East of Corpo Santo, along the Rua do Alecrim and its parallel streets running from the waterfront to the Largo de Camões to the west and the Armazens do Chiado mall to the east, are the Baixa and Chiado neighborhoods. This is the historic cultural center of the city, with the Teatro São Luiz and the Belas Artes school affiliated with the University of Lisbon. In recent years, Chiado, the area at the top of the hill, has seen the opening of new galleries and the Contemporary Art Museum, while Baixa, closer to the waterfront, is a destination for innovative bars and restaurants. Baixa especially has undergone major construction and renovation in the past few years, while Chiado has shed some of its stereotypically touristy reputation, making this area hipster neighborhood #3.
With a high concentration of student bars, Bairro Alto, up the hill from Chiado along the Rua Nova da Trindade and Rua da Misericórdia, has been a party destination for years and is on my list as hipster neighborhood #4. However, the long-abandoned buildings along the main streets have been getting some love lately, and new restaurants have opened to appeal to adventurous tourists, among them Decadente and Independiente, located inside a boutique hotel. This area is home to some of the newest boutique hotels and short-term apartments that promise a more immersive experience that typical chain hotels downtown and in traditional tourist areas. The Miradouro de São Pedro de Alcântara, which divides Bairro Alto from Principe Real, is another lively spot with a great view of Lisbon’s Pombaline center (reconstructed after the 1755 earthquake) and the Castelo de São Jorge.
Principe Real, hipster neighborhood #5, has long been a home for expats living in Lisbon, from the British and French in earlier decades, to new arrivals from Brazil, Turkey, and the United States. Upscale restaurants and shopping are the draws of this neighborhood, which blurs the line between entertainment destination and residential area. Along Rua da Escola Politécnica toward the Rato metro station, and again downhill toward the Praça das Flores, one sees more residential areas with local restaurants and shopping and opportunities to meet a combination of native Lisboetas and new arrivals from around the world who now consider Lisbon their home.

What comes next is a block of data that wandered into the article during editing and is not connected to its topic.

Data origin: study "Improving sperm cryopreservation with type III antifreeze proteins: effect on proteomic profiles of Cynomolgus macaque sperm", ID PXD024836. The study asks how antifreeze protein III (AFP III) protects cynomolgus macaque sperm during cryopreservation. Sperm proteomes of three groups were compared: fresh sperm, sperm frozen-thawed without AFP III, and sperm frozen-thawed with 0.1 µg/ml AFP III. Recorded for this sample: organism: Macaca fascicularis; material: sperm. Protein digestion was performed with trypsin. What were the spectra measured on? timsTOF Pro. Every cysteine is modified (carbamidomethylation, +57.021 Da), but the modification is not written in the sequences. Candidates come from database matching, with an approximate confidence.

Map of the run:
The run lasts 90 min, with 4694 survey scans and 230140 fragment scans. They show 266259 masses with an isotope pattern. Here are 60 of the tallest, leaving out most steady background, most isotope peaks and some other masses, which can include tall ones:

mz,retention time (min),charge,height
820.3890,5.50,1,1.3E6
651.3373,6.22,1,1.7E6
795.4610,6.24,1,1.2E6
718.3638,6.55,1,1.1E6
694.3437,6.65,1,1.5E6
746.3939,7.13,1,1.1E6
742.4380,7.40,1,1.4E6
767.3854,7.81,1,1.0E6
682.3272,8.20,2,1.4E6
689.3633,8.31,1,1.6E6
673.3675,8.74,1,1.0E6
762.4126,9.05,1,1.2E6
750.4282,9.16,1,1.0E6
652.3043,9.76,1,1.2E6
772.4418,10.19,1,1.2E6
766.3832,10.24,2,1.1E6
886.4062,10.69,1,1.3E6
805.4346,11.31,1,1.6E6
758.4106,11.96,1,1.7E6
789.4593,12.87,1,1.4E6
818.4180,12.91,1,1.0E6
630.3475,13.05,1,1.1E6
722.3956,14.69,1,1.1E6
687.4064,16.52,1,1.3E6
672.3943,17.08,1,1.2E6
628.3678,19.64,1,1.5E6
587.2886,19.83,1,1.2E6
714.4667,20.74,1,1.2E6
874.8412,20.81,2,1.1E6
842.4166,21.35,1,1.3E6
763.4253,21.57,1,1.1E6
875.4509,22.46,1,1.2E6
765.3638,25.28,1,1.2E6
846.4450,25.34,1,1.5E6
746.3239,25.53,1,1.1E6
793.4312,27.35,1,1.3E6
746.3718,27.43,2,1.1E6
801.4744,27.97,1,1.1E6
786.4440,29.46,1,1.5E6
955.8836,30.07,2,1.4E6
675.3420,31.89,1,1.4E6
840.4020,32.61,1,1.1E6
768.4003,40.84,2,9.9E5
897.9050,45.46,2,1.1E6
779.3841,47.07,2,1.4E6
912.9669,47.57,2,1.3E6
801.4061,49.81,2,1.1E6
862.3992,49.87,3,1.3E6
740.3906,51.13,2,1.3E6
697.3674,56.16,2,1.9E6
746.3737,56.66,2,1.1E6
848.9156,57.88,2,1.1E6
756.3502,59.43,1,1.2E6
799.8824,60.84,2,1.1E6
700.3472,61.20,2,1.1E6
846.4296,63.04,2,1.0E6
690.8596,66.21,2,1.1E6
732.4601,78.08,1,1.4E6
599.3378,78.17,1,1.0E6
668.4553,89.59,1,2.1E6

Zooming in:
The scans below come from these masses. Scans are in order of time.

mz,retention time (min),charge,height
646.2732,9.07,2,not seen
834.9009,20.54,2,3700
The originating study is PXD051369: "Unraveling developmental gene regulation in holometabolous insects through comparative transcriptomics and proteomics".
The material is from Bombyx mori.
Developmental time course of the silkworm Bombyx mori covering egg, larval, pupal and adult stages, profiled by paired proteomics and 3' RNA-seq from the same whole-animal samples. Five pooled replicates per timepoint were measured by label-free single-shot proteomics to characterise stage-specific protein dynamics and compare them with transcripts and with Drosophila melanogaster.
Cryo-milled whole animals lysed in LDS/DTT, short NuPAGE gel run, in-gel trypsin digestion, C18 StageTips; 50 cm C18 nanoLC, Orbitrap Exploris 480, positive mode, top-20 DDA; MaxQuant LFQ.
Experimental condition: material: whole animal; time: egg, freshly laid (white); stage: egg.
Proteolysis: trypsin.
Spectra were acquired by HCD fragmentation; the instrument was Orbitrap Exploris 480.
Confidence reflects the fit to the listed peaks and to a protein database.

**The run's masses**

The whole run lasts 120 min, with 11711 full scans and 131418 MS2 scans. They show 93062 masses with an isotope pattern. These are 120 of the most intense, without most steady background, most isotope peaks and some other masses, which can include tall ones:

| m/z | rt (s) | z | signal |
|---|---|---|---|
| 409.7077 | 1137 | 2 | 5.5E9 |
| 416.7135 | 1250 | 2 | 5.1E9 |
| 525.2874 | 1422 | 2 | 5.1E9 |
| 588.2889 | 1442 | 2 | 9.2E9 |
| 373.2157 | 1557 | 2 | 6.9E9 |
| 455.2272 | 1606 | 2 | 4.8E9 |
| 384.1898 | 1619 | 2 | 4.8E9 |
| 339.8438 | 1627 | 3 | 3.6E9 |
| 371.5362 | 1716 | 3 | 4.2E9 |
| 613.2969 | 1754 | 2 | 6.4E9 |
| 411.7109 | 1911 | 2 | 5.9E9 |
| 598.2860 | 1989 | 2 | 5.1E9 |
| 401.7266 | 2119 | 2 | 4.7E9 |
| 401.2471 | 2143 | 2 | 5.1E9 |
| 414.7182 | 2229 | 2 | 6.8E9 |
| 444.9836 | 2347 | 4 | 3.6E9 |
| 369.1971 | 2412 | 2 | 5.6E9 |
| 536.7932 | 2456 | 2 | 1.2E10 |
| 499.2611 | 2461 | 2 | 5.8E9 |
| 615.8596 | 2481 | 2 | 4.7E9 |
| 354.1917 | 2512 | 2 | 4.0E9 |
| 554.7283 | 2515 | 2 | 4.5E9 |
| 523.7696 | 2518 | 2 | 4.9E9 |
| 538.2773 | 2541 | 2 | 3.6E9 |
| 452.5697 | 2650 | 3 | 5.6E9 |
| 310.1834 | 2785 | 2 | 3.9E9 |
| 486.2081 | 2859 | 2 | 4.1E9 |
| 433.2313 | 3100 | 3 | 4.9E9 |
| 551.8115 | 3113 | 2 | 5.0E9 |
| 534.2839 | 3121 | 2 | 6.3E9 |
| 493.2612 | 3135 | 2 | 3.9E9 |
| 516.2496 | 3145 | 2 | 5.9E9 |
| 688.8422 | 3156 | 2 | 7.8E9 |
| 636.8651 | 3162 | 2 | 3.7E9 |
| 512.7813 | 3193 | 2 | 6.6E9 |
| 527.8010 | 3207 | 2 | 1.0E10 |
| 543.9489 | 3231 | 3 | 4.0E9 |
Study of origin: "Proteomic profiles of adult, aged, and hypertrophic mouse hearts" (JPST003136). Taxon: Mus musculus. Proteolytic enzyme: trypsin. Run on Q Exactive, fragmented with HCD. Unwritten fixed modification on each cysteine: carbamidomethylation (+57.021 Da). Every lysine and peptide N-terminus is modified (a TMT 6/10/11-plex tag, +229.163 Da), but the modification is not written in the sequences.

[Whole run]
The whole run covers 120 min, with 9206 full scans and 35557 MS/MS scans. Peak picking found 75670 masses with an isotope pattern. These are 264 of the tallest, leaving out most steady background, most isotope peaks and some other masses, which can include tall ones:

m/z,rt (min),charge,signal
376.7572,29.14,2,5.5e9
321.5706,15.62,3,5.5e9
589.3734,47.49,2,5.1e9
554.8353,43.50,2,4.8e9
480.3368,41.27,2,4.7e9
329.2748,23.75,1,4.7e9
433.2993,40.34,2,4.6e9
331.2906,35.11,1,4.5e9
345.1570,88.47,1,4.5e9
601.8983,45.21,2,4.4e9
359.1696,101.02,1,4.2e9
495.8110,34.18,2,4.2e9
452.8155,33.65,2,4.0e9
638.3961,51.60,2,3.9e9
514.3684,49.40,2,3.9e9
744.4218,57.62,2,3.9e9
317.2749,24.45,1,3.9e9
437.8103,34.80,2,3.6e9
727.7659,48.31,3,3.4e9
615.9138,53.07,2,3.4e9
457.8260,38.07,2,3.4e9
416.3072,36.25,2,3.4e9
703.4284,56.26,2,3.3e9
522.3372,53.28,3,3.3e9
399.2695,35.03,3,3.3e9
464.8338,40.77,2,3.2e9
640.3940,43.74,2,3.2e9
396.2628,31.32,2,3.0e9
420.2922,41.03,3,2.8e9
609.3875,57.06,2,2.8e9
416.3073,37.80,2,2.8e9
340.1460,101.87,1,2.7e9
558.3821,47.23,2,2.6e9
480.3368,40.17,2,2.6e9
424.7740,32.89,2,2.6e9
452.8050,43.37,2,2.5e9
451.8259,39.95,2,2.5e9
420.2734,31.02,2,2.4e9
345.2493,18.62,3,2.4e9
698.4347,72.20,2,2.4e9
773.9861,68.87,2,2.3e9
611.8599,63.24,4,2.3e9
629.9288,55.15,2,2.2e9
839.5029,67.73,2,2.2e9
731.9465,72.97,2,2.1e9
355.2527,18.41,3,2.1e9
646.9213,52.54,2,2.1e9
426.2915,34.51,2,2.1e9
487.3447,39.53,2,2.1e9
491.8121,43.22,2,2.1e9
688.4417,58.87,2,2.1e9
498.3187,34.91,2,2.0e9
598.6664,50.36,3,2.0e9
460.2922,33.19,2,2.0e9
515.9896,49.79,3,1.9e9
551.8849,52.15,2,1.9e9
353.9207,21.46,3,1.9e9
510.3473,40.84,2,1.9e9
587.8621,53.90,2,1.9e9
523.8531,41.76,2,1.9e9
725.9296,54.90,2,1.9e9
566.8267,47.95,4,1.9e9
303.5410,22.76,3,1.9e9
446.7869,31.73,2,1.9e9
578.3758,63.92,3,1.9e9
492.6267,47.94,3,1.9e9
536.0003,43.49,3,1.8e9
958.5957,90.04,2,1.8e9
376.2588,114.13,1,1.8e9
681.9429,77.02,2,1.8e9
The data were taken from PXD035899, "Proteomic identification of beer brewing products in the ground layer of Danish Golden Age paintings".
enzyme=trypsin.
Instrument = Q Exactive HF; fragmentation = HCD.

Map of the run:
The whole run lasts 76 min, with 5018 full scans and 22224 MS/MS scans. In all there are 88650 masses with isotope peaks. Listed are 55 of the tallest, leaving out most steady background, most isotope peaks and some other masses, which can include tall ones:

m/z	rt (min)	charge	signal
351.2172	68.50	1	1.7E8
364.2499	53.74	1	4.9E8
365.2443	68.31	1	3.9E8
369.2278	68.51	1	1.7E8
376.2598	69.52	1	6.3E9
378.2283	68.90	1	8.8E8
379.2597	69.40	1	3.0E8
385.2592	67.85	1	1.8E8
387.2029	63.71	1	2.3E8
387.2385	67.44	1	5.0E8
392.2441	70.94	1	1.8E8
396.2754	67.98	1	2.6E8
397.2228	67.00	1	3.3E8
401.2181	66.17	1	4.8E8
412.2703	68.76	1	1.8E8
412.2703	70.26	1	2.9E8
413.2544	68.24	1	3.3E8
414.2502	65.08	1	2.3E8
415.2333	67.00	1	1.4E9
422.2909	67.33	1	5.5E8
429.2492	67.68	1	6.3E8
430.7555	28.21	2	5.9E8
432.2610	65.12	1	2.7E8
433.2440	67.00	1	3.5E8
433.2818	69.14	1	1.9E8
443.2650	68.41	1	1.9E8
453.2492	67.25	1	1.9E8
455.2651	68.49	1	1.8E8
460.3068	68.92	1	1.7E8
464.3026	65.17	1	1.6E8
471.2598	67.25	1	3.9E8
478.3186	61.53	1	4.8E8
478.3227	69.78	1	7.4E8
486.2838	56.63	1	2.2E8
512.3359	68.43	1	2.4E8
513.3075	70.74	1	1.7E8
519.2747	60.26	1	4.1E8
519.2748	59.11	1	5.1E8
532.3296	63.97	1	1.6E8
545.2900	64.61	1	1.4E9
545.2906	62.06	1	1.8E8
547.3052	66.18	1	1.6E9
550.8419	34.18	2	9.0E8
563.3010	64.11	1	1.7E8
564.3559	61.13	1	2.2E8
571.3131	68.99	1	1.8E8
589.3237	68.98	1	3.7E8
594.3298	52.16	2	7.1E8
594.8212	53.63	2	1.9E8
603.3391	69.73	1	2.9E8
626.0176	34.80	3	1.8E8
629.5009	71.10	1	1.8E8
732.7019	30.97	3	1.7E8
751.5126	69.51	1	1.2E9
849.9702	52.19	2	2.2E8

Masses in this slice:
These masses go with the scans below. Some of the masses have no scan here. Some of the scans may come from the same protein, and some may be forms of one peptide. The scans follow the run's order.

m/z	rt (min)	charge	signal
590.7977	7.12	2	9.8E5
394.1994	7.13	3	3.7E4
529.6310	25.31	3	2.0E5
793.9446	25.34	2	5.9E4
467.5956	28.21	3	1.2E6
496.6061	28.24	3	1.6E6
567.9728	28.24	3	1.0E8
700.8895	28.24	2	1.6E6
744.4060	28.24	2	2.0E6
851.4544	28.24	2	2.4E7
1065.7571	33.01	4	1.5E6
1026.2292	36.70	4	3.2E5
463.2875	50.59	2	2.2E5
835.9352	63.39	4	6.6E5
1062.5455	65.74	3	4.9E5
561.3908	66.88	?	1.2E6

A discussion of hipster neighborhoods cannot leave out the LX Factory, a shopping, dining, and entertainment venue beneath the overpass to the 24th of April Bridge. For those familiar with New York City, I’ve compared the LX Factory to DUMBO (Down Under the Manhattan Bridge Overpass) because of the warehouse style of the buildings, the quirky shops and restaurants, and the remoteness from public transportation. Locals drive to the LX Factory, where parking can also be a challenge. We take the bus, and to leave, we basically plan to take the first bus that comes along and figure out a transfer from there (which we can do without paying extra because we buy monthly transit passes). But taxis and rideshares are a good option.
What all these neighborhoods have in common is that they aren’t typical tourist destinations. Yes, many, if not most, of the people you’ll see in the restaurants and bars are visitors, but these are also places with young Portuguese who have benefited from the country’s economic revival also go to have fun. And given the friendliness, curiosity, and English-language abilities of young Portuguese people, these are all great neighborhoods to make new friends and learn about life in Portugal today. Who knows? You may not want to leave!